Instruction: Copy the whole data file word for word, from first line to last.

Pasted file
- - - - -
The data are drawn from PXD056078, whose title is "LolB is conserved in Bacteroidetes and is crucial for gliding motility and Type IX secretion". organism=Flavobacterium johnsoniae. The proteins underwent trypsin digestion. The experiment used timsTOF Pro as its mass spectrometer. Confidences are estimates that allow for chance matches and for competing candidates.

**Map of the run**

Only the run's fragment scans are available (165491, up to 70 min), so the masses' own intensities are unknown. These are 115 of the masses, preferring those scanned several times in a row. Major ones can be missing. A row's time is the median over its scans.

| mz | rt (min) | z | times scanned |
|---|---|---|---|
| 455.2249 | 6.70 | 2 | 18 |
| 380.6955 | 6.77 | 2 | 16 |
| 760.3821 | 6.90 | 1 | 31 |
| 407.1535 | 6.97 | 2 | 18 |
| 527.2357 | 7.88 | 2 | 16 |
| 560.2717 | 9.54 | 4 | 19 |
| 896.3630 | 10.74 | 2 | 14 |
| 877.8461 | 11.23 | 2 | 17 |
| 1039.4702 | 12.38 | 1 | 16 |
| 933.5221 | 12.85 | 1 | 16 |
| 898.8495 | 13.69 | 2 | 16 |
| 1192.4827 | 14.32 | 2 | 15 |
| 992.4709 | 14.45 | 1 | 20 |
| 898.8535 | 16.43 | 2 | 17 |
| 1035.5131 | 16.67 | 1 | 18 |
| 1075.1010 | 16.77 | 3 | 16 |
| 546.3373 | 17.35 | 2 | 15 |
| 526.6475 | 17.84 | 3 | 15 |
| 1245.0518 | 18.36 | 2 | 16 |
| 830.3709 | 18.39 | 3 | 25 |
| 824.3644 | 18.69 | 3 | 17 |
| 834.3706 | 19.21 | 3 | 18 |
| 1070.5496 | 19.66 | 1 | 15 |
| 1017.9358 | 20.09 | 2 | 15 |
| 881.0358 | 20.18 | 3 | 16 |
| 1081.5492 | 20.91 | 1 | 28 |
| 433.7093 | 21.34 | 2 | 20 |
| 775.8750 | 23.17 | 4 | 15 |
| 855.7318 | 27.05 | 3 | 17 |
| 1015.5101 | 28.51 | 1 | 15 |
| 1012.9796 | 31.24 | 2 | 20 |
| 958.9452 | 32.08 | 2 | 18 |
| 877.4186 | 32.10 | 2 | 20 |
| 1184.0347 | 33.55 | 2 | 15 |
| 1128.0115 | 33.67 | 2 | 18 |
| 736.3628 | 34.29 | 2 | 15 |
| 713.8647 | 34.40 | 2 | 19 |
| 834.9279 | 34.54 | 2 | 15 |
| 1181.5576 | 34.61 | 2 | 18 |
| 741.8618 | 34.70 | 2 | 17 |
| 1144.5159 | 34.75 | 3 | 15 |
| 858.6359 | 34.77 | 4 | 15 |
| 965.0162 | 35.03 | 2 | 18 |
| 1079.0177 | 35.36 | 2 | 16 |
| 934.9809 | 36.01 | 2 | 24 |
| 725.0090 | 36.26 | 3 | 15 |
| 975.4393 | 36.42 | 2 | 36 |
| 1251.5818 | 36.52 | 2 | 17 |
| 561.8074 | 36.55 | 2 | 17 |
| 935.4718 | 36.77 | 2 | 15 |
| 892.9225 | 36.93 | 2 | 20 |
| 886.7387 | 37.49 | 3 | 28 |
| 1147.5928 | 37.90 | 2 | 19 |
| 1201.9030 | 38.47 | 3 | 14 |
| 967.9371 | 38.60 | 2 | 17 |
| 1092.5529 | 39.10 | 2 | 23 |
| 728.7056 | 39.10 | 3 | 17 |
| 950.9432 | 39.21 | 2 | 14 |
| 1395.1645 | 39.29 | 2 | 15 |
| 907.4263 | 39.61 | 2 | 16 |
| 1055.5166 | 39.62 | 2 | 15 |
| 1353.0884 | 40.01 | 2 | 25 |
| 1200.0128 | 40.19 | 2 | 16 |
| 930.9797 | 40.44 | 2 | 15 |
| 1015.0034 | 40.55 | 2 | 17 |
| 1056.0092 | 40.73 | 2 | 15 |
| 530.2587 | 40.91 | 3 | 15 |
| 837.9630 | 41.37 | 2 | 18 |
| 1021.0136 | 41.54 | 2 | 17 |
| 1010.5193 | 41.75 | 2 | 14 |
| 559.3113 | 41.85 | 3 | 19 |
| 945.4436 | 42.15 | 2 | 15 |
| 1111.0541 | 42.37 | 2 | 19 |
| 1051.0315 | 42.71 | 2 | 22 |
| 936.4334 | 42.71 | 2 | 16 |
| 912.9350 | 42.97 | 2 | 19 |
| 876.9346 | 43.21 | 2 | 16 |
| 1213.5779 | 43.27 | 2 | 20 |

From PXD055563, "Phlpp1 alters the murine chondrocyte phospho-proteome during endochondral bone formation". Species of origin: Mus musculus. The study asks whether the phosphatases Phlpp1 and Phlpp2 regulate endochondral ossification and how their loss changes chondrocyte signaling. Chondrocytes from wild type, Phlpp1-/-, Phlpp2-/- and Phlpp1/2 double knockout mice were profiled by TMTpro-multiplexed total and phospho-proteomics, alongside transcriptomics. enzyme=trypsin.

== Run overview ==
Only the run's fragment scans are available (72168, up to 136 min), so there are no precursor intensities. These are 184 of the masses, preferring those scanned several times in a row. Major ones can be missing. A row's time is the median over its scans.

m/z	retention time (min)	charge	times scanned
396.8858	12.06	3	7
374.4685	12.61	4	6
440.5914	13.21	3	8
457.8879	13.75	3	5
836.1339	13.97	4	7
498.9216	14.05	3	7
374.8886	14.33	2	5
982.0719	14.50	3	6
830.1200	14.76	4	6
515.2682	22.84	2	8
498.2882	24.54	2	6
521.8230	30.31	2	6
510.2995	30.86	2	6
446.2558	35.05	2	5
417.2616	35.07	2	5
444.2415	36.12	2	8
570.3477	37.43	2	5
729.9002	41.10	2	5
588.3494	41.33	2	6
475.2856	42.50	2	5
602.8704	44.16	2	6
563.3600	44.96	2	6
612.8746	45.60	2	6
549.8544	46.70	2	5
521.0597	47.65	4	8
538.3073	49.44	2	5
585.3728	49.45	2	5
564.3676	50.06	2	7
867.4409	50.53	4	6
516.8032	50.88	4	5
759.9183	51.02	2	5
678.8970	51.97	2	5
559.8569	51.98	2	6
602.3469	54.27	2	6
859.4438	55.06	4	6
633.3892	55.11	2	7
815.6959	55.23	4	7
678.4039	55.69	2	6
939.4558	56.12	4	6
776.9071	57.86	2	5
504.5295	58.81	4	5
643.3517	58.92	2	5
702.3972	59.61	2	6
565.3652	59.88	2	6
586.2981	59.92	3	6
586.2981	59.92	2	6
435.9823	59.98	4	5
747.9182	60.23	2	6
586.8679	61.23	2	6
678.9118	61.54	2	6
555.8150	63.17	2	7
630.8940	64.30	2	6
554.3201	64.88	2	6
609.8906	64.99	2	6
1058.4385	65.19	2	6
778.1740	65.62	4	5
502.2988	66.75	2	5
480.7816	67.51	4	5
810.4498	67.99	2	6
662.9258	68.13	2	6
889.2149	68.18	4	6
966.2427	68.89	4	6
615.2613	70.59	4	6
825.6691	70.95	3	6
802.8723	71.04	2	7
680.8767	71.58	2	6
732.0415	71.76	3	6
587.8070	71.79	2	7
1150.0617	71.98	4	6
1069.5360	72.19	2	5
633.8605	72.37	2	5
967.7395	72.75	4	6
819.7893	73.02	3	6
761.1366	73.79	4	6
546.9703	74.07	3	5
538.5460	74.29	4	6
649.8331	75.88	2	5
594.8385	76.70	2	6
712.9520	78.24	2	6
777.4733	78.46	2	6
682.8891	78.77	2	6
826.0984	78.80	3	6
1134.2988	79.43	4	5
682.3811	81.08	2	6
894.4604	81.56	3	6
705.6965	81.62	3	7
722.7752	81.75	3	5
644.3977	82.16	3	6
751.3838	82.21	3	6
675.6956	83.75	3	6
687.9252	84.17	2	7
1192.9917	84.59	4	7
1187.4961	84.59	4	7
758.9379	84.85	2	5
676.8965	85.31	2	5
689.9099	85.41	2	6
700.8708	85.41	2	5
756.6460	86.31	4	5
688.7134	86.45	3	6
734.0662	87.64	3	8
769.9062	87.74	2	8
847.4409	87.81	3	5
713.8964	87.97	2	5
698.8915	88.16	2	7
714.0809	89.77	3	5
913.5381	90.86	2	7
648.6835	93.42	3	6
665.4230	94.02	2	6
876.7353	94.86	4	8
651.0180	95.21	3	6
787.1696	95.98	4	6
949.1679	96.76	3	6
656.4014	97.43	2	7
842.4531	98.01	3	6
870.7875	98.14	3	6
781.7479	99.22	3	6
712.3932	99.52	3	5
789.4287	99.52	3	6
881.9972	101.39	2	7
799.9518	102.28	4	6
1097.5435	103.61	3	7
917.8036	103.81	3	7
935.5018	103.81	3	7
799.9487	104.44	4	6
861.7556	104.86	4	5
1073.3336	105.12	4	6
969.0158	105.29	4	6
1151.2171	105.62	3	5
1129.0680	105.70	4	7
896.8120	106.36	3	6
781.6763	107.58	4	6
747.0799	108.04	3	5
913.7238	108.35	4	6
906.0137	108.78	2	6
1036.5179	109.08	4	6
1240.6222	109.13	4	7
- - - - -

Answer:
The data are drawn from PXD056078, whose title is "LolB is conserved in Bacteroidetes and is crucial for gliding motility and Type IX secretion". organism=Flavobacterium johnsoniae. The proteins underwent trypsin digestion. The experiment used timsTOF Pro as its mass spectrometer. Confidences are estimates that allow for chance matches and for competing candidates.

**Map of the run**

Only the run's fragment scans are available (165491, up to 70 min), so the masses' own intensities are unknown. These are 115 of the masses, preferring those scanned several times in a row. Major ones can be missing. A row's time is the median over its scans.

| mz | rt (min) | z | times scanned |
|---|---|---|---|
| 455.2249 | 6.70 | 2 | 18 |
| 380.6955 | 6.77 | 2 | 16 |
| 760.3821 | 6.90 | 1 | 31 |
| 407.1535 | 6.97 | 2 | 18 |
| 527.2357 | 7.88 | 2 | 16 |
| 560.2717 | 9.54 | 4 | 19 |
| 896.3630 | 10.74 | 2 | 14 |
| 877.8461 | 11.23 | 2 | 17 |
| 1039.4702 | 12.38 | 1 | 16 |
| 933.5221 | 12.85 | 1 | 16 |
| 898.8495 | 13.69 | 2 | 16 |
| 1192.4827 | 14.32 | 2 | 15 |
| 992.4709 | 14.45 | 1 | 20 |
| 898.8535 | 16.43 | 2 | 17 |
| 1035.5131 | 16.67 | 1 | 18 |
| 1075.1010 | 16.77 | 3 | 16 |
| 546.3373 | 17.35 | 2 | 15 |
| 526.6475 | 17.84 | 3 | 15 |
| 1245.0518 | 18.36 | 2 | 16 |
| 830.3709 | 18.39 | 3 | 25 |
| 824.3644 | 18.69 | 3 | 17 |
| 834.3706 | 19.21 | 3 | 18 |
| 1070.5496 | 19.66 | 1 | 15 |
| 1017.9358 | 20.09 | 2 | 15 |
| 881.0358 | 20.18 | 3 | 16 |
| 1081.5492 | 20.91 | 1 | 28 |
| 433.7093 | 21.34 | 2 | 20 |
| 775.8750 | 23.17 | 4 | 15 |
| 855.7318 | 27.05 | 3 | 17 |
| 1015.5101 | 28.51 | 1 | 15 |
| 1012.9796 | 31.24 | 2 | 20 |
| 958.9452 | 32.08 | 2 | 18 |
| 877.4186 | 32.10 | 2 | 20 |
| 1184.0347 | 33.55 | 2 | 15 |
| 1128.0115 | 33.67 | 2 | 18 |
| 736.3628 | 34.29 | 2 | 15 |
| 713.8647 | 34.40 | 2 | 19 |
| 834.9279 | 34.54 | 2 | 15 |
| 1181.5576 | 34.61 | 2 | 18 |
| 741.8618 | 34.70 | 2 | 17 |
| 1144.5159 | 34.75 | 3 | 15 |
| 858.6359 | 34.77 | 4 | 15 |
| 965.0162 | 35.03 | 2 | 18 |
| 1079.0177 | 35.36 | 2 | 16 |
| 934.9809 | 36.01 | 2 | 24 |
| 725.0090 | 36.26 | 3 | 15 |
| 975.4393 | 36.42 | 2 | 36 |
| 1251.5818 | 36.52 | 2 | 17 |
| 561.8074 | 36.55 | 2 | 17 |
| 935.4718 | 36.77 | 2 | 15 |
| 892.9225 | 36.93 | 2 | 20 |
| 886.7387 | 37.49 | 3 | 28 |
| 1147.5928 | 37.90 | 2 | 19 |
| 1201.9030 | 38.47 | 3 | 14 |
| 967.9371 | 38.60 | 2 | 17 |
| 1092.5529 | 39.10 | 2 | 23 |
| 728.7056 | 39.10 | 3 | 17 |
| 950.9432 | 39.21 | 2 | 14 |
| 1395.1645 | 39.29 | 2 | 15 |
| 907.4263 | 39.61 | 2 | 16 |
| 1055.5166 | 39.62 | 2 | 15 |
| 1353.0884 | 40.01 | 2 | 25 |
| 1200.0128 | 40.19 | 2 | 16 |
| 930.9797 | 40.44 | 2 | 15 |
| 1015.0034 | 40.55 | 2 | 17 |
| 1056.0092 | 40.73 | 2 | 15 |
| 530.2587 | 40.91 | 3 | 15 |
| 837.9630 | 41.37 | 2 | 18 |
| 1021.0136 | 41.54 | 2 | 17 |
| 1010.5193 | 41.75 | 2 | 14 |
| 559.3113 | 41.85 | 3 | 19 |
| 945.4436 | 42.15 | 2 | 15 |
| 1111.0541 | 42.37 | 2 | 19 |
| 1051.0315 | 42.71 | 2 | 22 |
| 936.4334 | 42.71 | 2 | 16 |
| 912.9350 | 42.97 | 2 | 19 |
| 876.9346 | 43.21 | 2 | 16 |
| 1213.5779 | 43.27 | 2 | 20 |

From PXD055563, "Phlpp1 alters the murine chondrocyte phospho-proteome during endochondral bone formation". Species of origin: Mus musculus. The study asks whether the phosphatases Phlpp1 and Phlpp2 regulate endochondral ossification and how their loss changes chondrocyte signaling. Chondrocytes from wild type, Phlpp1-/-, Phlpp2-/- and Phlpp1/2 double knockout mice were profiled by TMTpro-multiplexed total and phospho-proteomics, alongside transcriptomics. enzyme=trypsin.

== Run overview ==
Only the run's fragment scans are available (72168, up to 136 min), so there are no precursor intensities. These are 184 of the masses, preferring those scanned several times in a row. Major ones can be missing. A row's time is the median over its scans.

m/z	retention time (min)	charge	times scanned
396.8858	12.06	3	7
374.4685	12.61	4	6
440.5914	13.21	3	8
457.8879	13.75	3	5
836.1339	13.97	4	7
498.9216	14.05	3	7
374.8886	14.33	2	5
982.0719	14.50	3	6
830.1200	14.76	4	6
515.2682	22.84	2	8
498.2882	24.54	2	6
521.8230	30.31	2	6
510.2995	30.86	2	6
446.2558	35.05	2	5
417.2616	35.07	2	5
444.2415	36.12	2	8
570.3477	37.43	2	5
729.9002	41.10	2	5
588.3494	41.33	2	6
475.2856	42.50	2	5
602.8704	44.16	2	6
563.3600	44.96	2	6
612.8746	45.60	2	6
549.8544	46.70	2	5
521.0597	47.65	4	8
538.3073	49.44	2	5
585.3728	49.45	2	5
564.3676	50.06	2	7
867.4409	50.53	4	6
516.8032	50.88	4	5
759.9183	51.02	2	5
678.8970	51.97	2	5
559.8569	51.98	2	6
602.3469	54.27	2	6
859.4438	55.06	4	6
633.3892	55.11	2	7
815.6959	55.23	4	7
678.4039	55.69	2	6
939.4558	56.12	4	6
776.9071	57.86	2	5
504.5295	58.81	4	5
643.3517	58.92	2	5
702.3972	59.61	2	6
565.3652	59.88	2	6
586.2981	59.92	3	6
586.2981	59.92	2	6
435.9823	59.98	4	5
747.9182	60.23	2	6
586.8679	61.23	2	6
678.9118	61.54	2	6
555.8150	63.17	2	7
630.8940	64.30	2	6
554.3201	64.88	2	6
609.8906	64.99	2	6
1058.4385	65.19	2	6
778.1740	65.62	4	5
502.2988	66.75	2	5
480.7816	67.51	4	5
810.4498	67.99	2	6
662.9258	68.13	2	6
889.2149	68.18	4	6
966.2427	68.89	4	6
615.2613	70.59	4	6
825.6691	70.95	3	6
802.8723	71.04	2	7
680.8767	71.58	2	6
732.0415	71.76	3	6
587.8070	71.79	2	7
1150.0617	71.98	4	6
1069.5360	72.19	2	5
633.8605	72.37	2	5
967.7395	72.75	4	6
819.7893	73.02	3	6
761.1366	73.79	4	6
546.9703	74.07	3	5
538.5460	74.29	4	6
649.8331	75.88	2	5
594.8385	76.70	2	6
712.9520	78.24	2	6
777.4733	78.46	2	6
682.8891	78.77	2	6
826.0984	78.80	3	6
1134.2988	79.43	4	5
682.3811	81.08	2	6
894.4604	81.56	3	6
705.6965	81.62	3	7
722.7752	81.75	3	5
644.3977	82.16	3	6
751.3838	82.21	3	6
675.6956	83.75	3	6
687.9252	84.17	2	7
1192.9917	84.59	4	7
1187.4961	84.59	4	7
758.9379	84.85	2	5
676.8965	85.31	2	5
689.9099	85.41	2	6
700.8708	85.41	2	5
756.6460	86.31	4	5
688.7134	86.45	3	6
734.0662	87.64	3	8
769.9062	87.74	2	8
847.4409	87.81	3	5
713.8964	87.97	2	5
698.8915	88.16	2	7
714.0809	89.77	3	5
913.5381	90.86	2	7
648.6835	93.42	3	6
665.4230	94.02	2	6
876.7353	94.86	4	8
651.0180	95.21	3	6
787.1696	95.98	4	6
949.1679	96.76	3	6
656.4014	97.43	2	7
842.4531	98.01	3	6
870.7875	98.14	3	6
781.7479	99.22	3	6
712.3932	99.52	3	5
789.4287	99.52	3	6
881.9972	101.39	2	7
799.9518	102.28	4	6
1097.5435	103.61	3	7
917.8036	103.81	3	7
935.5018	103.81	3	7
799.9487	104.44	4	6
861.7556	104.86	4	5
1073.3336	105.12	4	6
969.0158	105.29	4	6
1151.2171	105.62	3	5
1129.0680	105.70	4	7
896.8120	106.36	3	6
781.6763	107.58	4	6
747.0799	108.04	3	5
913.7238	108.35	4	6
906.0137	108.78	2	6
1036.5179	109.08	4	6
1240.6222	109.13	4	7